For the first time ever, the Canadian Food Inspection Agency (CFIA) has confirmed bird flu in several Alberta poultry flocks this spring.
The discovery is not only devastating to poultry farmers, but can have a potential long-lasting impact on food production.
While commercial poultry producers follow strict biosecurity practices, the airborne virus spreads easily and can infect birds through contamination or ventilation in a barn. Since the start of April and as of press time, at least 18 flocks were confirmed to have the highly pathogenic avian influenza (H5N1) by the CFIA, impacting an estimated 600,000 birds ranging from hatching eggs chicken farms, broiler chicken, commercial egg-layer farms, turkey farms, and backyard flocks.
According to the CFIA, infected facilities in Alberta have been placed under quarantine and investigations and movement control measures are ongoing.
While avian influenza is not a significant public health concern for healthy people, according to the CFIA, the virus can decimate an entire flock of commercially produced birds in under a week.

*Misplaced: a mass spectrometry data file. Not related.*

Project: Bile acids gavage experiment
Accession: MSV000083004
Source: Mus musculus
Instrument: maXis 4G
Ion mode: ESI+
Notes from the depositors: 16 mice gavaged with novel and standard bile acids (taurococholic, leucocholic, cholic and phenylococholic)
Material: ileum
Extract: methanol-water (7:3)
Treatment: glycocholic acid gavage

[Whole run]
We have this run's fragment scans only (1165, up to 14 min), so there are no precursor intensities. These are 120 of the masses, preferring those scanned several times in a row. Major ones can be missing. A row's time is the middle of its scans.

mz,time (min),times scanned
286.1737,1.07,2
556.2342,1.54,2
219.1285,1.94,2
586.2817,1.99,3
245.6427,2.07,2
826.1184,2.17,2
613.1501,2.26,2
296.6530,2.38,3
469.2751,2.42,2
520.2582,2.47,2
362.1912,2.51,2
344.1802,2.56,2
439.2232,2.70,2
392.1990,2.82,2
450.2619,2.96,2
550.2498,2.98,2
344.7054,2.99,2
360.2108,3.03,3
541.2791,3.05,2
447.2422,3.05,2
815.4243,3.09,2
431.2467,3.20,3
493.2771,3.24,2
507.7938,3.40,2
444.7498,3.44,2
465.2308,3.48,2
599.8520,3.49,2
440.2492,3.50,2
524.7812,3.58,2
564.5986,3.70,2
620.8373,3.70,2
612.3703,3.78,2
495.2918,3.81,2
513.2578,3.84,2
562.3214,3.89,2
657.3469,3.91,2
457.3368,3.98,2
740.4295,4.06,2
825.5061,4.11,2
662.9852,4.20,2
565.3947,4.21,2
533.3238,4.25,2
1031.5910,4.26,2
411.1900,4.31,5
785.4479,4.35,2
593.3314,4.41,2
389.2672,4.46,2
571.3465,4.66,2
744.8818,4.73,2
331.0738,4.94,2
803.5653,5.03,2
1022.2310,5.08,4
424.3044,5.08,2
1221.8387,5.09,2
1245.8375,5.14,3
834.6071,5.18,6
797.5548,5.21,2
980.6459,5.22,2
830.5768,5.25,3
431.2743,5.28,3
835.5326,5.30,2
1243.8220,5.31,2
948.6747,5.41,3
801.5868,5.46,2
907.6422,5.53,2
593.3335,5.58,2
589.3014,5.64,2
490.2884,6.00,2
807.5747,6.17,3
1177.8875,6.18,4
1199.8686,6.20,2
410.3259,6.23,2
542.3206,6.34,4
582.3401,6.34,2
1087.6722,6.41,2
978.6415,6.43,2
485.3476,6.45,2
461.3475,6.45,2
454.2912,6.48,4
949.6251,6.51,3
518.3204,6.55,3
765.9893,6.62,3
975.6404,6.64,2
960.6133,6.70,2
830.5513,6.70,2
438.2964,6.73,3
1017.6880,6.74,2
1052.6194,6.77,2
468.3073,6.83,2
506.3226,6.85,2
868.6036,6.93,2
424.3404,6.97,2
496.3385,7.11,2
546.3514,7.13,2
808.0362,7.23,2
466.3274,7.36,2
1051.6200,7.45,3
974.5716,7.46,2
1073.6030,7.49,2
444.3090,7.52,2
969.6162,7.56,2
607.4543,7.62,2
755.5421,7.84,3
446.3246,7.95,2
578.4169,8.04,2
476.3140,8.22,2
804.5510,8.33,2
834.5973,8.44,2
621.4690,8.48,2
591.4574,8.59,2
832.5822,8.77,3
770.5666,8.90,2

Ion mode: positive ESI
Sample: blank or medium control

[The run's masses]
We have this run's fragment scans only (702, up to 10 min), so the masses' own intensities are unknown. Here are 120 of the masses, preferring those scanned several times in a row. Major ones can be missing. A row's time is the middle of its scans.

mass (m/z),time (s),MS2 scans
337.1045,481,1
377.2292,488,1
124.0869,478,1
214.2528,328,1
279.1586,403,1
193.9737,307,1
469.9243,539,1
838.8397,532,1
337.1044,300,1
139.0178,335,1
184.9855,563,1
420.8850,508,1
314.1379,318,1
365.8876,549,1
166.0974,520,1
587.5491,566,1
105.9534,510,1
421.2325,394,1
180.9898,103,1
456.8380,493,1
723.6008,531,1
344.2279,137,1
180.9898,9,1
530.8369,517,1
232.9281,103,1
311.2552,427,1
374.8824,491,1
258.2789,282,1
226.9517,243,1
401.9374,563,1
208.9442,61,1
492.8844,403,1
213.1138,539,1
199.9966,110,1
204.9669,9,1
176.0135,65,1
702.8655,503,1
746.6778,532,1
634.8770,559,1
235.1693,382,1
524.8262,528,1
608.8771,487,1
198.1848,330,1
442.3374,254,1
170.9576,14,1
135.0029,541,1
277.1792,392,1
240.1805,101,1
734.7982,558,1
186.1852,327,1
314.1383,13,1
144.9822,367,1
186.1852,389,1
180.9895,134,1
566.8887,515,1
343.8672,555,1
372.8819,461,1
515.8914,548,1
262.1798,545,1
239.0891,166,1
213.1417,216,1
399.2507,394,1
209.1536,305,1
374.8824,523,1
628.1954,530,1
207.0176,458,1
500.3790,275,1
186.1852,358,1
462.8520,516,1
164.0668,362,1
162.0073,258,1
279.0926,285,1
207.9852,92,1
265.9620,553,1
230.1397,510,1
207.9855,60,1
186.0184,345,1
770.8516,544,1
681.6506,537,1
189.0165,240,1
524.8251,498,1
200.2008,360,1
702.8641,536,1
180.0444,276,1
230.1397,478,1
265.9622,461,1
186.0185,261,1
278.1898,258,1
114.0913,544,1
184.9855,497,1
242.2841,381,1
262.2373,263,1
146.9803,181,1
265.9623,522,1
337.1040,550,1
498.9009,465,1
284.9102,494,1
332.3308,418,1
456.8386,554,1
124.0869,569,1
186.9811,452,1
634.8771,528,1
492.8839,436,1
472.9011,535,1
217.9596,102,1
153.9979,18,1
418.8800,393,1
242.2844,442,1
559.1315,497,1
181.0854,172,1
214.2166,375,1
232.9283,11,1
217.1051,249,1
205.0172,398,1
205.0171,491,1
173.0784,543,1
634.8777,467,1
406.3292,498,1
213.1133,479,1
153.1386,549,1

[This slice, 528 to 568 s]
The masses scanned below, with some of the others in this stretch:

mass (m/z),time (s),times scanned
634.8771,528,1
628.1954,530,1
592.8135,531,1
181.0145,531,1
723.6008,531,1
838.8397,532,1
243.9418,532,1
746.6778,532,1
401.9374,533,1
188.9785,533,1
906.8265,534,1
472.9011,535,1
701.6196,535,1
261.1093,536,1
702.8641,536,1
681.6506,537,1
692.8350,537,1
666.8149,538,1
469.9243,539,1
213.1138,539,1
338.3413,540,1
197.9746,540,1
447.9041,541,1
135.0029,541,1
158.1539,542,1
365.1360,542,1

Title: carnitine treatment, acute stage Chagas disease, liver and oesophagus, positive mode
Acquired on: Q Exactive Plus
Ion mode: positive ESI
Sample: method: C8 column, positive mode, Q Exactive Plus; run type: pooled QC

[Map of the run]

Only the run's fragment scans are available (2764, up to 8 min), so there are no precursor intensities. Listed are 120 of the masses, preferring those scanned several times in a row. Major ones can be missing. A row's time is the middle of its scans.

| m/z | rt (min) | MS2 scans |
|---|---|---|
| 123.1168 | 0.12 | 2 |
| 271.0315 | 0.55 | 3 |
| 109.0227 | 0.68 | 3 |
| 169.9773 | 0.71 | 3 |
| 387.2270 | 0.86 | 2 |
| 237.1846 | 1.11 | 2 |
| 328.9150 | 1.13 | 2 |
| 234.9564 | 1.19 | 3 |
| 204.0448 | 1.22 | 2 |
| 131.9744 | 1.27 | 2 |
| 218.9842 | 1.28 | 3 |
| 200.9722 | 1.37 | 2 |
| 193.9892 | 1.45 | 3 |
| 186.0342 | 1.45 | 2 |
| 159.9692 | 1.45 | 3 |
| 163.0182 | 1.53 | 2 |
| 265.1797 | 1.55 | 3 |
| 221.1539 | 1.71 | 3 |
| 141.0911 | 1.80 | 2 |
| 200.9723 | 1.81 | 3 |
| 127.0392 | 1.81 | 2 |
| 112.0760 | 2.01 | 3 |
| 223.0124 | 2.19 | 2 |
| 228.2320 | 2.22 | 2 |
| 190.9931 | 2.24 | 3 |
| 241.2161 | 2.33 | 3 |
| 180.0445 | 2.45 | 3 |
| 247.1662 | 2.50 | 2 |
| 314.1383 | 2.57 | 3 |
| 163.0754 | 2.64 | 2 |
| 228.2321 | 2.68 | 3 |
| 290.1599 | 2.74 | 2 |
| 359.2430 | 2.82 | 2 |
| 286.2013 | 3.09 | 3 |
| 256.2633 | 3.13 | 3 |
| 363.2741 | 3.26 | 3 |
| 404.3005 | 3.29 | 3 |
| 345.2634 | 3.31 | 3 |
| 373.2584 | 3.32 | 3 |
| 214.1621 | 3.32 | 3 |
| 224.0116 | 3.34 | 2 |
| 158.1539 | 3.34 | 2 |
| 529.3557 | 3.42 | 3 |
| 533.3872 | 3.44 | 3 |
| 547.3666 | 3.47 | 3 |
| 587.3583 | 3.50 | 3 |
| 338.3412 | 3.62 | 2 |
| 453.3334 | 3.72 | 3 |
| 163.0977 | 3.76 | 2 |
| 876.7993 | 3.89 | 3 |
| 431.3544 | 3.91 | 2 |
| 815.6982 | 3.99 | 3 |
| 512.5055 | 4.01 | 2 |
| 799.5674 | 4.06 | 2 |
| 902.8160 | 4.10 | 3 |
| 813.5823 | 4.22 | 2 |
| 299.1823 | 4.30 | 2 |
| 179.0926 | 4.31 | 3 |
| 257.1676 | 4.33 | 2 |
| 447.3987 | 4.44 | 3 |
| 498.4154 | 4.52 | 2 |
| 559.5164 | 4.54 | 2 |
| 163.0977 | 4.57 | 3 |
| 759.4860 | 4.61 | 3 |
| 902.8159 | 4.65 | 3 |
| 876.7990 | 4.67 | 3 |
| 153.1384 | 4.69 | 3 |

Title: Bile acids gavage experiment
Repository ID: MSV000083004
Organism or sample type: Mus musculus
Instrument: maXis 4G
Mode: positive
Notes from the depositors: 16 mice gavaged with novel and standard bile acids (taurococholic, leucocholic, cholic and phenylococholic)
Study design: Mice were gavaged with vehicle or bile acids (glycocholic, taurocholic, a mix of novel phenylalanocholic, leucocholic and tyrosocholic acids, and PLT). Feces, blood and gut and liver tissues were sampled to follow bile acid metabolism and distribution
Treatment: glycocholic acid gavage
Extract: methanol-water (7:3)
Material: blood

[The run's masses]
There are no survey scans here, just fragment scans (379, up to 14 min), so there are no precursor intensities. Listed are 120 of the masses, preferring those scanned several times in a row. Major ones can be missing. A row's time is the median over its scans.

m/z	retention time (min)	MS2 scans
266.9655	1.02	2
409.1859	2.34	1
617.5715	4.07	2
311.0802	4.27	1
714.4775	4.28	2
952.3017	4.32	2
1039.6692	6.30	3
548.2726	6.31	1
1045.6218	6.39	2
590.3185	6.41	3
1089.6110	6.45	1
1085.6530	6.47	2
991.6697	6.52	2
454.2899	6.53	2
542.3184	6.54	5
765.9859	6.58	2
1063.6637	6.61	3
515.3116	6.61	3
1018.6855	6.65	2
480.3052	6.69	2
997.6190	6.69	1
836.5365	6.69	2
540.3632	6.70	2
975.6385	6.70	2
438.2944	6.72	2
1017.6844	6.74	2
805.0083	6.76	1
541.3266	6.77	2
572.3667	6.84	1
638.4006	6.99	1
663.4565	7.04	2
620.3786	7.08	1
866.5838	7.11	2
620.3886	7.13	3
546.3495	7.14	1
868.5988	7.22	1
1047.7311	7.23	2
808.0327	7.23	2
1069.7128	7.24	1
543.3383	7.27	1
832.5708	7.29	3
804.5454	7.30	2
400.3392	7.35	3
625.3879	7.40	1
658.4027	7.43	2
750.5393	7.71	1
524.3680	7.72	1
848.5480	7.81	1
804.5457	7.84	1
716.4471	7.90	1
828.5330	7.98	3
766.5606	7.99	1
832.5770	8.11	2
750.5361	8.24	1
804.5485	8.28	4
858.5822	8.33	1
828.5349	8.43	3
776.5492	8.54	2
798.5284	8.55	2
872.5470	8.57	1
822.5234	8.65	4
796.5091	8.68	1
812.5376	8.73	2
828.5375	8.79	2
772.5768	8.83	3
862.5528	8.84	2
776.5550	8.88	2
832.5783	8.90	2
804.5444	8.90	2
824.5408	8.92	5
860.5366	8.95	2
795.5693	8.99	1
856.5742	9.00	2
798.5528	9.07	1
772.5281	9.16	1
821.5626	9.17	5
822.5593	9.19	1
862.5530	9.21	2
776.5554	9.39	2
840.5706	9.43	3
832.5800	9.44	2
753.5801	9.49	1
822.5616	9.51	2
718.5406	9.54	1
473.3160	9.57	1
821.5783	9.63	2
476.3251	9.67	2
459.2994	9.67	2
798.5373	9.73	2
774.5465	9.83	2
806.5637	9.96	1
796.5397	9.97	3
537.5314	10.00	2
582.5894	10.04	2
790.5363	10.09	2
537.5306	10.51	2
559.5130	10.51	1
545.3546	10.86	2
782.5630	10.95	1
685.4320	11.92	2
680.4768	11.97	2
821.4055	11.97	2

The recent outbreak began last year in Europe and has since spread to the United States and Canada. Cases have also been confirmed in Asia and Africa. With cases spreading in Ontario, Nova Scotia, Newfoundland and Labrador, as well as Alberta, it is devastating infected commercial farms with its very high mortality rate.
The CFIA has set up its emergency response operations on infected farms in Alberta, carrying out measures including the euthanization of infected and exposed animals, surveillance and tracing, strict quarantine measures, and decontamination of facilities.
With the risk of wild birds carrying the virus migrating to and through Canada in the spring and fall months, backyard hobby flocks and pet birds aren’t safe either.
There is no treatment for birds infected with the disease and bird owners are legally obligated to notify authorities of serious bird diseases like avian influenza.
Not to be alarmist, but readers might want to purchase the poultry now before prices skyrocket.